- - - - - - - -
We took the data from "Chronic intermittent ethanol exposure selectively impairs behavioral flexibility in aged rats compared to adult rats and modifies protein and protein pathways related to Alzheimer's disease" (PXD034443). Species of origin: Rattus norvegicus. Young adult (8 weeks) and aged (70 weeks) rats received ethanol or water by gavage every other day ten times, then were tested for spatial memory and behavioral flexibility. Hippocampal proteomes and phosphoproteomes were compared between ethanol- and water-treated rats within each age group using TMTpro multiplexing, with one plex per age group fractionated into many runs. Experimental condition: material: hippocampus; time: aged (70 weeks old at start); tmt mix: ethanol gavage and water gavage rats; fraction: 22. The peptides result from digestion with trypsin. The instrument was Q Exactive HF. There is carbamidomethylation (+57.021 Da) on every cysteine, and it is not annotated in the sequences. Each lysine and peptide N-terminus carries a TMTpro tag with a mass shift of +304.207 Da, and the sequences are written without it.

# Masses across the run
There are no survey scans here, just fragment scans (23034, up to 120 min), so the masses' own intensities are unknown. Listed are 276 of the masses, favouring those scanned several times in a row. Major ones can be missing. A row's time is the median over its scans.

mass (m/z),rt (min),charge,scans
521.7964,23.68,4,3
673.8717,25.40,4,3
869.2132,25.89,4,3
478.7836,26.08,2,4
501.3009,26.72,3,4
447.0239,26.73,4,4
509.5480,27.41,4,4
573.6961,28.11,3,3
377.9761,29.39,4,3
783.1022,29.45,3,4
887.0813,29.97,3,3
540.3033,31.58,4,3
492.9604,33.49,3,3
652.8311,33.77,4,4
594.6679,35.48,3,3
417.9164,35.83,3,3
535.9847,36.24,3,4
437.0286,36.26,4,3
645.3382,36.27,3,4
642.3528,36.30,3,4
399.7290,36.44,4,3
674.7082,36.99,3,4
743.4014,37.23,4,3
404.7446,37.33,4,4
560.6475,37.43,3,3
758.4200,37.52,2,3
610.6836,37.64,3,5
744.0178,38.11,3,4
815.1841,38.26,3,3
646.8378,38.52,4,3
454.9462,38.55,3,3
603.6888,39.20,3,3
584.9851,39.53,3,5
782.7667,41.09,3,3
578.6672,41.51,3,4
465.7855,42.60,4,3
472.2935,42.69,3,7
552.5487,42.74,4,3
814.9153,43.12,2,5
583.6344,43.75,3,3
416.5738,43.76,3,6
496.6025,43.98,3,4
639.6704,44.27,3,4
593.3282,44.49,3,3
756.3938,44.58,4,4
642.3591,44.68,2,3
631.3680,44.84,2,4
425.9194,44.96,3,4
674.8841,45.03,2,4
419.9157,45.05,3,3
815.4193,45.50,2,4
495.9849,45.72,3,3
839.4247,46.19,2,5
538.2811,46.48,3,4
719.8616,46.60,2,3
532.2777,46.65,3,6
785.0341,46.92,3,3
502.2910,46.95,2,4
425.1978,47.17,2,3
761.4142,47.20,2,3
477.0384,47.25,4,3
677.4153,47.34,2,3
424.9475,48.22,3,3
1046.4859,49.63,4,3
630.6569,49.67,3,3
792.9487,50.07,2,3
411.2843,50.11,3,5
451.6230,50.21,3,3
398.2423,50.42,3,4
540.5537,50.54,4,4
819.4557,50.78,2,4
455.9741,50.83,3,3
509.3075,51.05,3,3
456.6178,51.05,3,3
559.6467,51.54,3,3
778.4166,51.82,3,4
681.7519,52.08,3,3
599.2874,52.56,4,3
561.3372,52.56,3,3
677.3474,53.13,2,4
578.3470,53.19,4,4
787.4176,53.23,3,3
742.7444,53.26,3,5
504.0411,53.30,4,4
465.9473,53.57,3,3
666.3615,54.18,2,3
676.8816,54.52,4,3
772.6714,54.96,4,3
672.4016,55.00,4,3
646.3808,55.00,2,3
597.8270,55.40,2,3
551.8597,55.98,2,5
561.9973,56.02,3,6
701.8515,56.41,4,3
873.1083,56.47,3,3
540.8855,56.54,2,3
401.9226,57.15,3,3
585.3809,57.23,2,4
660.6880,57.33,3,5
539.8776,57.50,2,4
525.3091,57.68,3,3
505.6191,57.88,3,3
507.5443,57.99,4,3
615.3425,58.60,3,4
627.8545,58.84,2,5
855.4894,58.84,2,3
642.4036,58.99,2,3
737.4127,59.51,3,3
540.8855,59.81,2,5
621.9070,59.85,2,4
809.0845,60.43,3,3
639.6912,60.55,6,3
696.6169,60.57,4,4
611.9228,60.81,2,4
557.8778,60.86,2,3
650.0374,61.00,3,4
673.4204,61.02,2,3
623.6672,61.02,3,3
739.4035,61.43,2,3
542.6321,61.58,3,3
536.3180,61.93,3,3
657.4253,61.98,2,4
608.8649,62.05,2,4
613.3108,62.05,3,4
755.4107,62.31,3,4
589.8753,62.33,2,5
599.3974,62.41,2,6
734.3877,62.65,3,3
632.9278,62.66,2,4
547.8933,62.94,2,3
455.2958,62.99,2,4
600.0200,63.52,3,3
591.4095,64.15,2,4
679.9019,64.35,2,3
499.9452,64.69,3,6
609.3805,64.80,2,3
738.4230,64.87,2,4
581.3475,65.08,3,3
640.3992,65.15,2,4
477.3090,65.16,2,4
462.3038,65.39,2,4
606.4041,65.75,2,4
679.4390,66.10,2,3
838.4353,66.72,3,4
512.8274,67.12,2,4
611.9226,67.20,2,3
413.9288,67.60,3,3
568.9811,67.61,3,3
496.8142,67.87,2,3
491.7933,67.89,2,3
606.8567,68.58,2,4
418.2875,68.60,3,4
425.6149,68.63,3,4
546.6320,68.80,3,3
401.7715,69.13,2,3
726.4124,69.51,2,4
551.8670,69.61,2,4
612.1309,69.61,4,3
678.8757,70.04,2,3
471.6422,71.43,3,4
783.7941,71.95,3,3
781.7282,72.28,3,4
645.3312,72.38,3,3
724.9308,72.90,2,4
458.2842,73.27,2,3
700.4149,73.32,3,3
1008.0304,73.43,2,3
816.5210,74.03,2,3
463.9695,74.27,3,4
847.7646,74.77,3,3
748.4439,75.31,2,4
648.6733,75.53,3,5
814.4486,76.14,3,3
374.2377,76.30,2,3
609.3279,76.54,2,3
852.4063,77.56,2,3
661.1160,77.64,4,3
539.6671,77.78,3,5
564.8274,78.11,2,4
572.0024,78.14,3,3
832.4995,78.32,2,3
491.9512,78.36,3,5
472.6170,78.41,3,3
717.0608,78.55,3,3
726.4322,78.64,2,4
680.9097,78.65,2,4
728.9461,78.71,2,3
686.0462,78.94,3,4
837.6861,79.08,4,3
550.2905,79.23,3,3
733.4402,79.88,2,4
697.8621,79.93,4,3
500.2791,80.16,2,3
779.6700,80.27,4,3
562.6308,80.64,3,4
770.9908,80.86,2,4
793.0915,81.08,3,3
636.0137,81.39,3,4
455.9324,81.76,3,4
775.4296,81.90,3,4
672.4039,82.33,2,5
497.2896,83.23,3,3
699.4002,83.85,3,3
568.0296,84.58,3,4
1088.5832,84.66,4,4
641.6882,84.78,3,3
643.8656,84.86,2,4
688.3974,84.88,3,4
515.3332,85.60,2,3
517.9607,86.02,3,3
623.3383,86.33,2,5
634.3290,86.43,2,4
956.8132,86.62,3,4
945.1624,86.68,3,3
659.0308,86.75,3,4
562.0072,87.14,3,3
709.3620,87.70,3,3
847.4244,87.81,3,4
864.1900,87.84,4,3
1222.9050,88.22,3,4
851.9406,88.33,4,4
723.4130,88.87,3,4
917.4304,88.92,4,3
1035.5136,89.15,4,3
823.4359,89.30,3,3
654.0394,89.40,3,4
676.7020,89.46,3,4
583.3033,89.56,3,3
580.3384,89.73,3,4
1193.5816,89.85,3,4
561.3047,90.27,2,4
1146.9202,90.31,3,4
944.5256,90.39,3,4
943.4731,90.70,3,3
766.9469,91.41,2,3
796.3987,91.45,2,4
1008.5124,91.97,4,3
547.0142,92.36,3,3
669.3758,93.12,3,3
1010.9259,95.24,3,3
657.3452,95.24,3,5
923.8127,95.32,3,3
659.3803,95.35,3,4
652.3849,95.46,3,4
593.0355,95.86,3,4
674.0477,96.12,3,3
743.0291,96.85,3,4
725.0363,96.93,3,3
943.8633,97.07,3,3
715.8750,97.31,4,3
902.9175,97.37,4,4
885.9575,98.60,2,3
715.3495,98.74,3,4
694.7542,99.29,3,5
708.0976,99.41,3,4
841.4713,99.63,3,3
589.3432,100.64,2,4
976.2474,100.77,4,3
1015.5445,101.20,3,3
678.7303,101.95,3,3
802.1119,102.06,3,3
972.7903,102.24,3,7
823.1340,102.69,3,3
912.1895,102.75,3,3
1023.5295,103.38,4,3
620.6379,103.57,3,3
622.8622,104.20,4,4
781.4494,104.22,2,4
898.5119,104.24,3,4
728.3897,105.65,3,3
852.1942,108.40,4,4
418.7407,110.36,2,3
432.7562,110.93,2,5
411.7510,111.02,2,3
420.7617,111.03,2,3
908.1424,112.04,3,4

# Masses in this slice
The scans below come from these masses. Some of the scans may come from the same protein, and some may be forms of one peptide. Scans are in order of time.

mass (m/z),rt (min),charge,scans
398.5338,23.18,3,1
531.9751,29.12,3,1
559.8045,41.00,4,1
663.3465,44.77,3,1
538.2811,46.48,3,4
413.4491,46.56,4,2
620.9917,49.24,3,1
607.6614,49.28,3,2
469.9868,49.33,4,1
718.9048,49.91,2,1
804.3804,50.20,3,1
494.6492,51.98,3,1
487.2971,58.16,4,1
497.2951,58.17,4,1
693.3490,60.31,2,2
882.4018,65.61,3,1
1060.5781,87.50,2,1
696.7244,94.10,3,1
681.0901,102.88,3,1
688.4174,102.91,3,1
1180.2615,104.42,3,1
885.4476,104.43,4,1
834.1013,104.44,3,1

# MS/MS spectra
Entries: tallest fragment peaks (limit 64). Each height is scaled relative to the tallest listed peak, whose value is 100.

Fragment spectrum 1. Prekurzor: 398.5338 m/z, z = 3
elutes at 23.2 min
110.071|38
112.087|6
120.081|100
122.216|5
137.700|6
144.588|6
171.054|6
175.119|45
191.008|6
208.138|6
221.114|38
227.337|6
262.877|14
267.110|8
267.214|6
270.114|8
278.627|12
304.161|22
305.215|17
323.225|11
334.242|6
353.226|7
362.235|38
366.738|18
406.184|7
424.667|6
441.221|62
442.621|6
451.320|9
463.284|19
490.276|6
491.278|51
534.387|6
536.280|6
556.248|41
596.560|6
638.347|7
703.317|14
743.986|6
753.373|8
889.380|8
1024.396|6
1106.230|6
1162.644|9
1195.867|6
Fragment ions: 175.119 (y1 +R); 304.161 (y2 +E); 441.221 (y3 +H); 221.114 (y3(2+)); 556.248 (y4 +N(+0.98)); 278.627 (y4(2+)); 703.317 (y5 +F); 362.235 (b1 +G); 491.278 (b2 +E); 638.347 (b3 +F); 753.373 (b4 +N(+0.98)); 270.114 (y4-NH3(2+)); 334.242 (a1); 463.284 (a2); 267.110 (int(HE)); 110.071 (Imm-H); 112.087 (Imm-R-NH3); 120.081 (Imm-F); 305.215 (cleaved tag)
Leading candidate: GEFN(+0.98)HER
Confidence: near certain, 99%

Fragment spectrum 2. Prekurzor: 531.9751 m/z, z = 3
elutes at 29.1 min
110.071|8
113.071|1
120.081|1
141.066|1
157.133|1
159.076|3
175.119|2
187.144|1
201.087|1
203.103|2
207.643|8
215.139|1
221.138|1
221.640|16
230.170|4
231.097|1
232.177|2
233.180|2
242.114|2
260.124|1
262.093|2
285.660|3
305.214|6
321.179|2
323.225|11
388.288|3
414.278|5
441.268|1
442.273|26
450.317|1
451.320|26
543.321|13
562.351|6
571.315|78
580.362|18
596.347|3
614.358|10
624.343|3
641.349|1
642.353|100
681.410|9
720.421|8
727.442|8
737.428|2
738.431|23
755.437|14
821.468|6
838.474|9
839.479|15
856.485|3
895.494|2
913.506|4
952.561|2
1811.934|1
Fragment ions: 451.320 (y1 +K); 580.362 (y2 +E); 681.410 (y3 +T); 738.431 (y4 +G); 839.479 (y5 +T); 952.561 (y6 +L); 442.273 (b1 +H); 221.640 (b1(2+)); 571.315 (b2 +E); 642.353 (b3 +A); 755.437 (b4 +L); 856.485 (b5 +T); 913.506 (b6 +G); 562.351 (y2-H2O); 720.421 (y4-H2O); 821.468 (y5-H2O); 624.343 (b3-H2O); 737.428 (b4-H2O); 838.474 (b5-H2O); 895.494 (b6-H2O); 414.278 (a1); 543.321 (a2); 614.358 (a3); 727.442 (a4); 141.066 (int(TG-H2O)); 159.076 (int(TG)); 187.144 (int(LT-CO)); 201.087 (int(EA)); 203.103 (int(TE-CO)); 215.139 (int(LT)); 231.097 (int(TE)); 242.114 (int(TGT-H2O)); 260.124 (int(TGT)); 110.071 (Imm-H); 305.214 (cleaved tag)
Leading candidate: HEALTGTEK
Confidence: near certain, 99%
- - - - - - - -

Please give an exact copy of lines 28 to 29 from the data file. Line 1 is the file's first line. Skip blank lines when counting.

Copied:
404.7446,37.33,4,4
560.6475,37.43,3,3